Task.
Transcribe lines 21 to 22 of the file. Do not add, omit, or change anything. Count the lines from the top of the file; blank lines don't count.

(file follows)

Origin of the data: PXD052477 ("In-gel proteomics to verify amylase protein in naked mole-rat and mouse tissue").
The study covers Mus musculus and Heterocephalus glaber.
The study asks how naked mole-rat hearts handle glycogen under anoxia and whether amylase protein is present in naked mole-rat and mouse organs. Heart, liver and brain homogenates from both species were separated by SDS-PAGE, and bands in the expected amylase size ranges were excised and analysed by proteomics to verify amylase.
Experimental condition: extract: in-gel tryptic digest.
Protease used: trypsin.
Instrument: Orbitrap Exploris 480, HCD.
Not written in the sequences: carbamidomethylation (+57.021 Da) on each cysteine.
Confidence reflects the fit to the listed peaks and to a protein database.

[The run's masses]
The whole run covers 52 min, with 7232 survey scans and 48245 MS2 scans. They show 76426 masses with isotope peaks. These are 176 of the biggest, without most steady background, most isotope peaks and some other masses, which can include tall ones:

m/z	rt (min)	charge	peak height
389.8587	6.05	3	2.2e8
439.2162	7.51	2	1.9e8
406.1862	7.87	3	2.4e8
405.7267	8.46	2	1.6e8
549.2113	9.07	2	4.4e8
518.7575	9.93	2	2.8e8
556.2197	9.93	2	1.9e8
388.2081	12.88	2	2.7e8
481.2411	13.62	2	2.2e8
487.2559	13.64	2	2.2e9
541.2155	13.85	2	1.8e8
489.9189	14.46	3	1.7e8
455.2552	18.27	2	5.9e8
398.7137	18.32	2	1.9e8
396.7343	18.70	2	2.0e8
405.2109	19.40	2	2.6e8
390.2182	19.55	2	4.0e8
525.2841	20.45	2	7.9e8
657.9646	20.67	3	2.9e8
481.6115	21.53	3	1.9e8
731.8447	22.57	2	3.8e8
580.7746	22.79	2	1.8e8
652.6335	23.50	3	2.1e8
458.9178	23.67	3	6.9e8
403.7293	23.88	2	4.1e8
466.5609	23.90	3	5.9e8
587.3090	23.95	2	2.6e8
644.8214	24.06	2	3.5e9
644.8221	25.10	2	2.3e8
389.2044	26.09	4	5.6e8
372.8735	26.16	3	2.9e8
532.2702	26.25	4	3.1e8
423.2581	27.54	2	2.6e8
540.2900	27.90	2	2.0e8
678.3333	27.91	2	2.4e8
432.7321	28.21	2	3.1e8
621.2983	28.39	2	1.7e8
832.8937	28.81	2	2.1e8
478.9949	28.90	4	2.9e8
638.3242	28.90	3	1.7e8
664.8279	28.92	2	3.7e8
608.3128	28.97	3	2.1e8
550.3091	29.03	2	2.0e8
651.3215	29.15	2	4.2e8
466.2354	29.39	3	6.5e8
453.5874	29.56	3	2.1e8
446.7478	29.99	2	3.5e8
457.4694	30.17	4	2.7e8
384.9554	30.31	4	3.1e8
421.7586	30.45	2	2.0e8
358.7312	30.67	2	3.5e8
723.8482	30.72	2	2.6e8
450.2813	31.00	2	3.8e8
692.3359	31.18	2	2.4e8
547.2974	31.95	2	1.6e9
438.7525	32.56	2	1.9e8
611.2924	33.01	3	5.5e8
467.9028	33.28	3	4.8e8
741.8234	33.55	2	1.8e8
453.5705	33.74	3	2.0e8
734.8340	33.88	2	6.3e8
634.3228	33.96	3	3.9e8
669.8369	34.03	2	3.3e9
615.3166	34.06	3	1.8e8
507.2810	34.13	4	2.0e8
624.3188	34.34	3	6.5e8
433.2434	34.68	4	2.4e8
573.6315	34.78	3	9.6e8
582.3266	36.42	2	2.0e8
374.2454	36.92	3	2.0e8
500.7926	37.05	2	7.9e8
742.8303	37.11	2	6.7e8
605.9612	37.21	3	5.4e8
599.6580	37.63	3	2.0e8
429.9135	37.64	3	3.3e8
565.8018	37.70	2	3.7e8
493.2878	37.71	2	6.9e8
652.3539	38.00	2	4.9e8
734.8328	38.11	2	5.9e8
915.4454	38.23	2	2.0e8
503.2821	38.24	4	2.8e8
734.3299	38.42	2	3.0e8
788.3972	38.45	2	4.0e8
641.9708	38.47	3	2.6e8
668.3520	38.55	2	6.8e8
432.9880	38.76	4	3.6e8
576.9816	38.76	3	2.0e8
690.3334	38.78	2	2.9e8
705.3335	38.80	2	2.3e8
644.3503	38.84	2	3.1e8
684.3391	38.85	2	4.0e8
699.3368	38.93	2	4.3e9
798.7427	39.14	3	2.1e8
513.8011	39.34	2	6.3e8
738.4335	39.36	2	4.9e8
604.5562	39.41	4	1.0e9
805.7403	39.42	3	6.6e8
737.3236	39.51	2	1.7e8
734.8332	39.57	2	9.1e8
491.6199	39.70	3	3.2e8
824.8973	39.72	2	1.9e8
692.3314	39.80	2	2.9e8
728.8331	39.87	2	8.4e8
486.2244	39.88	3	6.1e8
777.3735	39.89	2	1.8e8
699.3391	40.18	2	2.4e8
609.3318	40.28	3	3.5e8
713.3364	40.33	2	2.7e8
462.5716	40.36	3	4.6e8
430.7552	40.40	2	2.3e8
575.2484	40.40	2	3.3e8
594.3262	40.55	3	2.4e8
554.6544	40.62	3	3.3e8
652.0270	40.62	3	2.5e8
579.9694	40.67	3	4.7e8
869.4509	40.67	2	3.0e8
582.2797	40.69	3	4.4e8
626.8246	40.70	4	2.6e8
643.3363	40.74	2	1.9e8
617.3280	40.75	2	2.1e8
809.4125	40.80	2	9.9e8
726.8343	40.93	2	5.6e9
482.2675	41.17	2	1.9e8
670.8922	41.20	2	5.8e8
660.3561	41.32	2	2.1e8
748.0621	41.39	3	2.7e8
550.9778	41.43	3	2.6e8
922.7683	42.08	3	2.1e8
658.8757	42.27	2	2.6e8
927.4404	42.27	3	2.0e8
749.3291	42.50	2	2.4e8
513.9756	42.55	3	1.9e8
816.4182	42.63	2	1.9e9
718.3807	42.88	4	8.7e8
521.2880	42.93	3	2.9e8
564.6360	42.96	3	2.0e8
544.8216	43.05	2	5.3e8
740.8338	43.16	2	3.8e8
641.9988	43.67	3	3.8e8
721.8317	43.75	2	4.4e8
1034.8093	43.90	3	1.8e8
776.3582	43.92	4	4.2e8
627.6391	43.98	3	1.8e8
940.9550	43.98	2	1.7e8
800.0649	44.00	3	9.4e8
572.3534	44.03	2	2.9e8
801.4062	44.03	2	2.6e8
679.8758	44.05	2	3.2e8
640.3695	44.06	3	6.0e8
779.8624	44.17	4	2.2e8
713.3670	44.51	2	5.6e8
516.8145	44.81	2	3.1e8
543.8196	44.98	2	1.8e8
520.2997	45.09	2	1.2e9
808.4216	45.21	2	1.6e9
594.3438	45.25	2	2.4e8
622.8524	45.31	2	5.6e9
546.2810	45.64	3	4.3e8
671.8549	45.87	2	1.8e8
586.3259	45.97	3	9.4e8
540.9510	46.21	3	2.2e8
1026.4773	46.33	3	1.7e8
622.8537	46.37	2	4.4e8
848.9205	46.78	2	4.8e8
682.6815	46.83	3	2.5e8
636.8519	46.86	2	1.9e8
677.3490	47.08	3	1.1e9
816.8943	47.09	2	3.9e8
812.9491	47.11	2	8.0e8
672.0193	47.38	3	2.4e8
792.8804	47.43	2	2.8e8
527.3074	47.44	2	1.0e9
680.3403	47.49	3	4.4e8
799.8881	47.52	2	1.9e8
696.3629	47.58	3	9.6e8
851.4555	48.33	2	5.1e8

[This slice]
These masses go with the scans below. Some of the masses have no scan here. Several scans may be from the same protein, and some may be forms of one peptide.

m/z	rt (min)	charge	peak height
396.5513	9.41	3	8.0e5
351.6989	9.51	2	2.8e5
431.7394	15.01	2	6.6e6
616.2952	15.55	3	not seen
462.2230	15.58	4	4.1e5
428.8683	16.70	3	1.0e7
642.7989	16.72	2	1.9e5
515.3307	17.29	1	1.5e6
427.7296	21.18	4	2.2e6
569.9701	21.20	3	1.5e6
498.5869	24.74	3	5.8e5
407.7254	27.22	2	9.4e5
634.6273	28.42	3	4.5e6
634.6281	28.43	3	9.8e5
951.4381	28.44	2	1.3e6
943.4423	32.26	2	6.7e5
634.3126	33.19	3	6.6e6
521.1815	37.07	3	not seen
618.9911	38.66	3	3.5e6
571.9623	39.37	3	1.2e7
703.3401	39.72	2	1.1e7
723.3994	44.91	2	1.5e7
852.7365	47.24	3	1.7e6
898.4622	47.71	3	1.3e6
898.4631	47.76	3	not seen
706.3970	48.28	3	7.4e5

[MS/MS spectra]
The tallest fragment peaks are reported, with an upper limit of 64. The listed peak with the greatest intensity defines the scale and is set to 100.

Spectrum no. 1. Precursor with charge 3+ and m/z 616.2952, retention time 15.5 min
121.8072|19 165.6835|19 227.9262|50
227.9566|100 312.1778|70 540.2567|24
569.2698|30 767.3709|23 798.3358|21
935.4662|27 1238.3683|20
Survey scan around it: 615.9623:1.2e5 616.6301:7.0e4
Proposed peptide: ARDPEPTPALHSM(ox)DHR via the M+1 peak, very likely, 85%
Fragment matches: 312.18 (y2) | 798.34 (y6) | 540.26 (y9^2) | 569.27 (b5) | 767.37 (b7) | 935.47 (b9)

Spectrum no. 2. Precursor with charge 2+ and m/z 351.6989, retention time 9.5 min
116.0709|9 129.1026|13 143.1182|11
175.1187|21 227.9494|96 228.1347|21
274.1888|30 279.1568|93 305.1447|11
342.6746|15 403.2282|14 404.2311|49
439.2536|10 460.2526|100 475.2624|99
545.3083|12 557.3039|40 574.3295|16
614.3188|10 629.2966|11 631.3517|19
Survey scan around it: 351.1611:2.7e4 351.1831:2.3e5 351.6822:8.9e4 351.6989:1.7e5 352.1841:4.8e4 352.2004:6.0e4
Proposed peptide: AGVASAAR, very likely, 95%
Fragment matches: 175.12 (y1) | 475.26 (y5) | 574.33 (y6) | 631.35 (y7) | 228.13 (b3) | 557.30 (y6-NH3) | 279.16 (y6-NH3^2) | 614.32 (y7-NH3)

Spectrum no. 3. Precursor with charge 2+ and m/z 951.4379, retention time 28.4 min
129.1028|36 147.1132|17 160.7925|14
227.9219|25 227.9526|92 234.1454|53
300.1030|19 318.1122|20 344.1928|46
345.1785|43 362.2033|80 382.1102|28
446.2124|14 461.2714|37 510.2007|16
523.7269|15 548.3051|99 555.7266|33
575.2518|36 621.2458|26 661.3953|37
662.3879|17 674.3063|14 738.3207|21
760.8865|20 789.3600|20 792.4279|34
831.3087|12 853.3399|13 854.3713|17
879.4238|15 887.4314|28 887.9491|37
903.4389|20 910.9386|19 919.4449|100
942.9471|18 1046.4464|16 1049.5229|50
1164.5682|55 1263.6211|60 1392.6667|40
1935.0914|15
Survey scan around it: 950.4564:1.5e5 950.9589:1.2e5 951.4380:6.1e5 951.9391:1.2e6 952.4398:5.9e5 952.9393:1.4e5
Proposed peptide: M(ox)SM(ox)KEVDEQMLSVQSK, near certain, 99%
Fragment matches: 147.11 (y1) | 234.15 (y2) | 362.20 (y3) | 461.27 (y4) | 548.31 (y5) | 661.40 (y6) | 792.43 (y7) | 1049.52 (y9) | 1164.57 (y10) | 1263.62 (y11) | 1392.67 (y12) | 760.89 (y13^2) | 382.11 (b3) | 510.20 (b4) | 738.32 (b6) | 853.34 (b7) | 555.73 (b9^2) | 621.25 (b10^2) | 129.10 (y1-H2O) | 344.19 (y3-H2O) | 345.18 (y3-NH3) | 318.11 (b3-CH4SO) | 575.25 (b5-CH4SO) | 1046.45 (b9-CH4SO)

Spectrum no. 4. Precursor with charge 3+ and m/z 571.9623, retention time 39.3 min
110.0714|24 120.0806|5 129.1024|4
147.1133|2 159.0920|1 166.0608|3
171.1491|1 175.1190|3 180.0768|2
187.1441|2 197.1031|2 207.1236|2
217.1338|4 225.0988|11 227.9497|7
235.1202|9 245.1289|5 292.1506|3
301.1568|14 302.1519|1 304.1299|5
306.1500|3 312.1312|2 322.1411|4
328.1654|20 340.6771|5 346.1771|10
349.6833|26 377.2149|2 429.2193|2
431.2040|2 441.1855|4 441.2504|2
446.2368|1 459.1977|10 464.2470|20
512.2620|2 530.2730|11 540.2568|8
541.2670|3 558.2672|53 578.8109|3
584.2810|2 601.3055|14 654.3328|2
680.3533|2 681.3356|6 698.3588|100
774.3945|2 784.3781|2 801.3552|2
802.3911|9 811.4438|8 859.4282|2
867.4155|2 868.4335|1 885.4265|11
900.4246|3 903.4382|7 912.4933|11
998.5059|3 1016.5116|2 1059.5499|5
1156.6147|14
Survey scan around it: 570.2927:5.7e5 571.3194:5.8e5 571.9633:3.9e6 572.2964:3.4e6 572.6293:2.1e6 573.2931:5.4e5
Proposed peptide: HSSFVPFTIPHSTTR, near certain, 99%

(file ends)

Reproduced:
487.2559	13.64	2	2.2e9
541.2155	13.85	2	1.8e8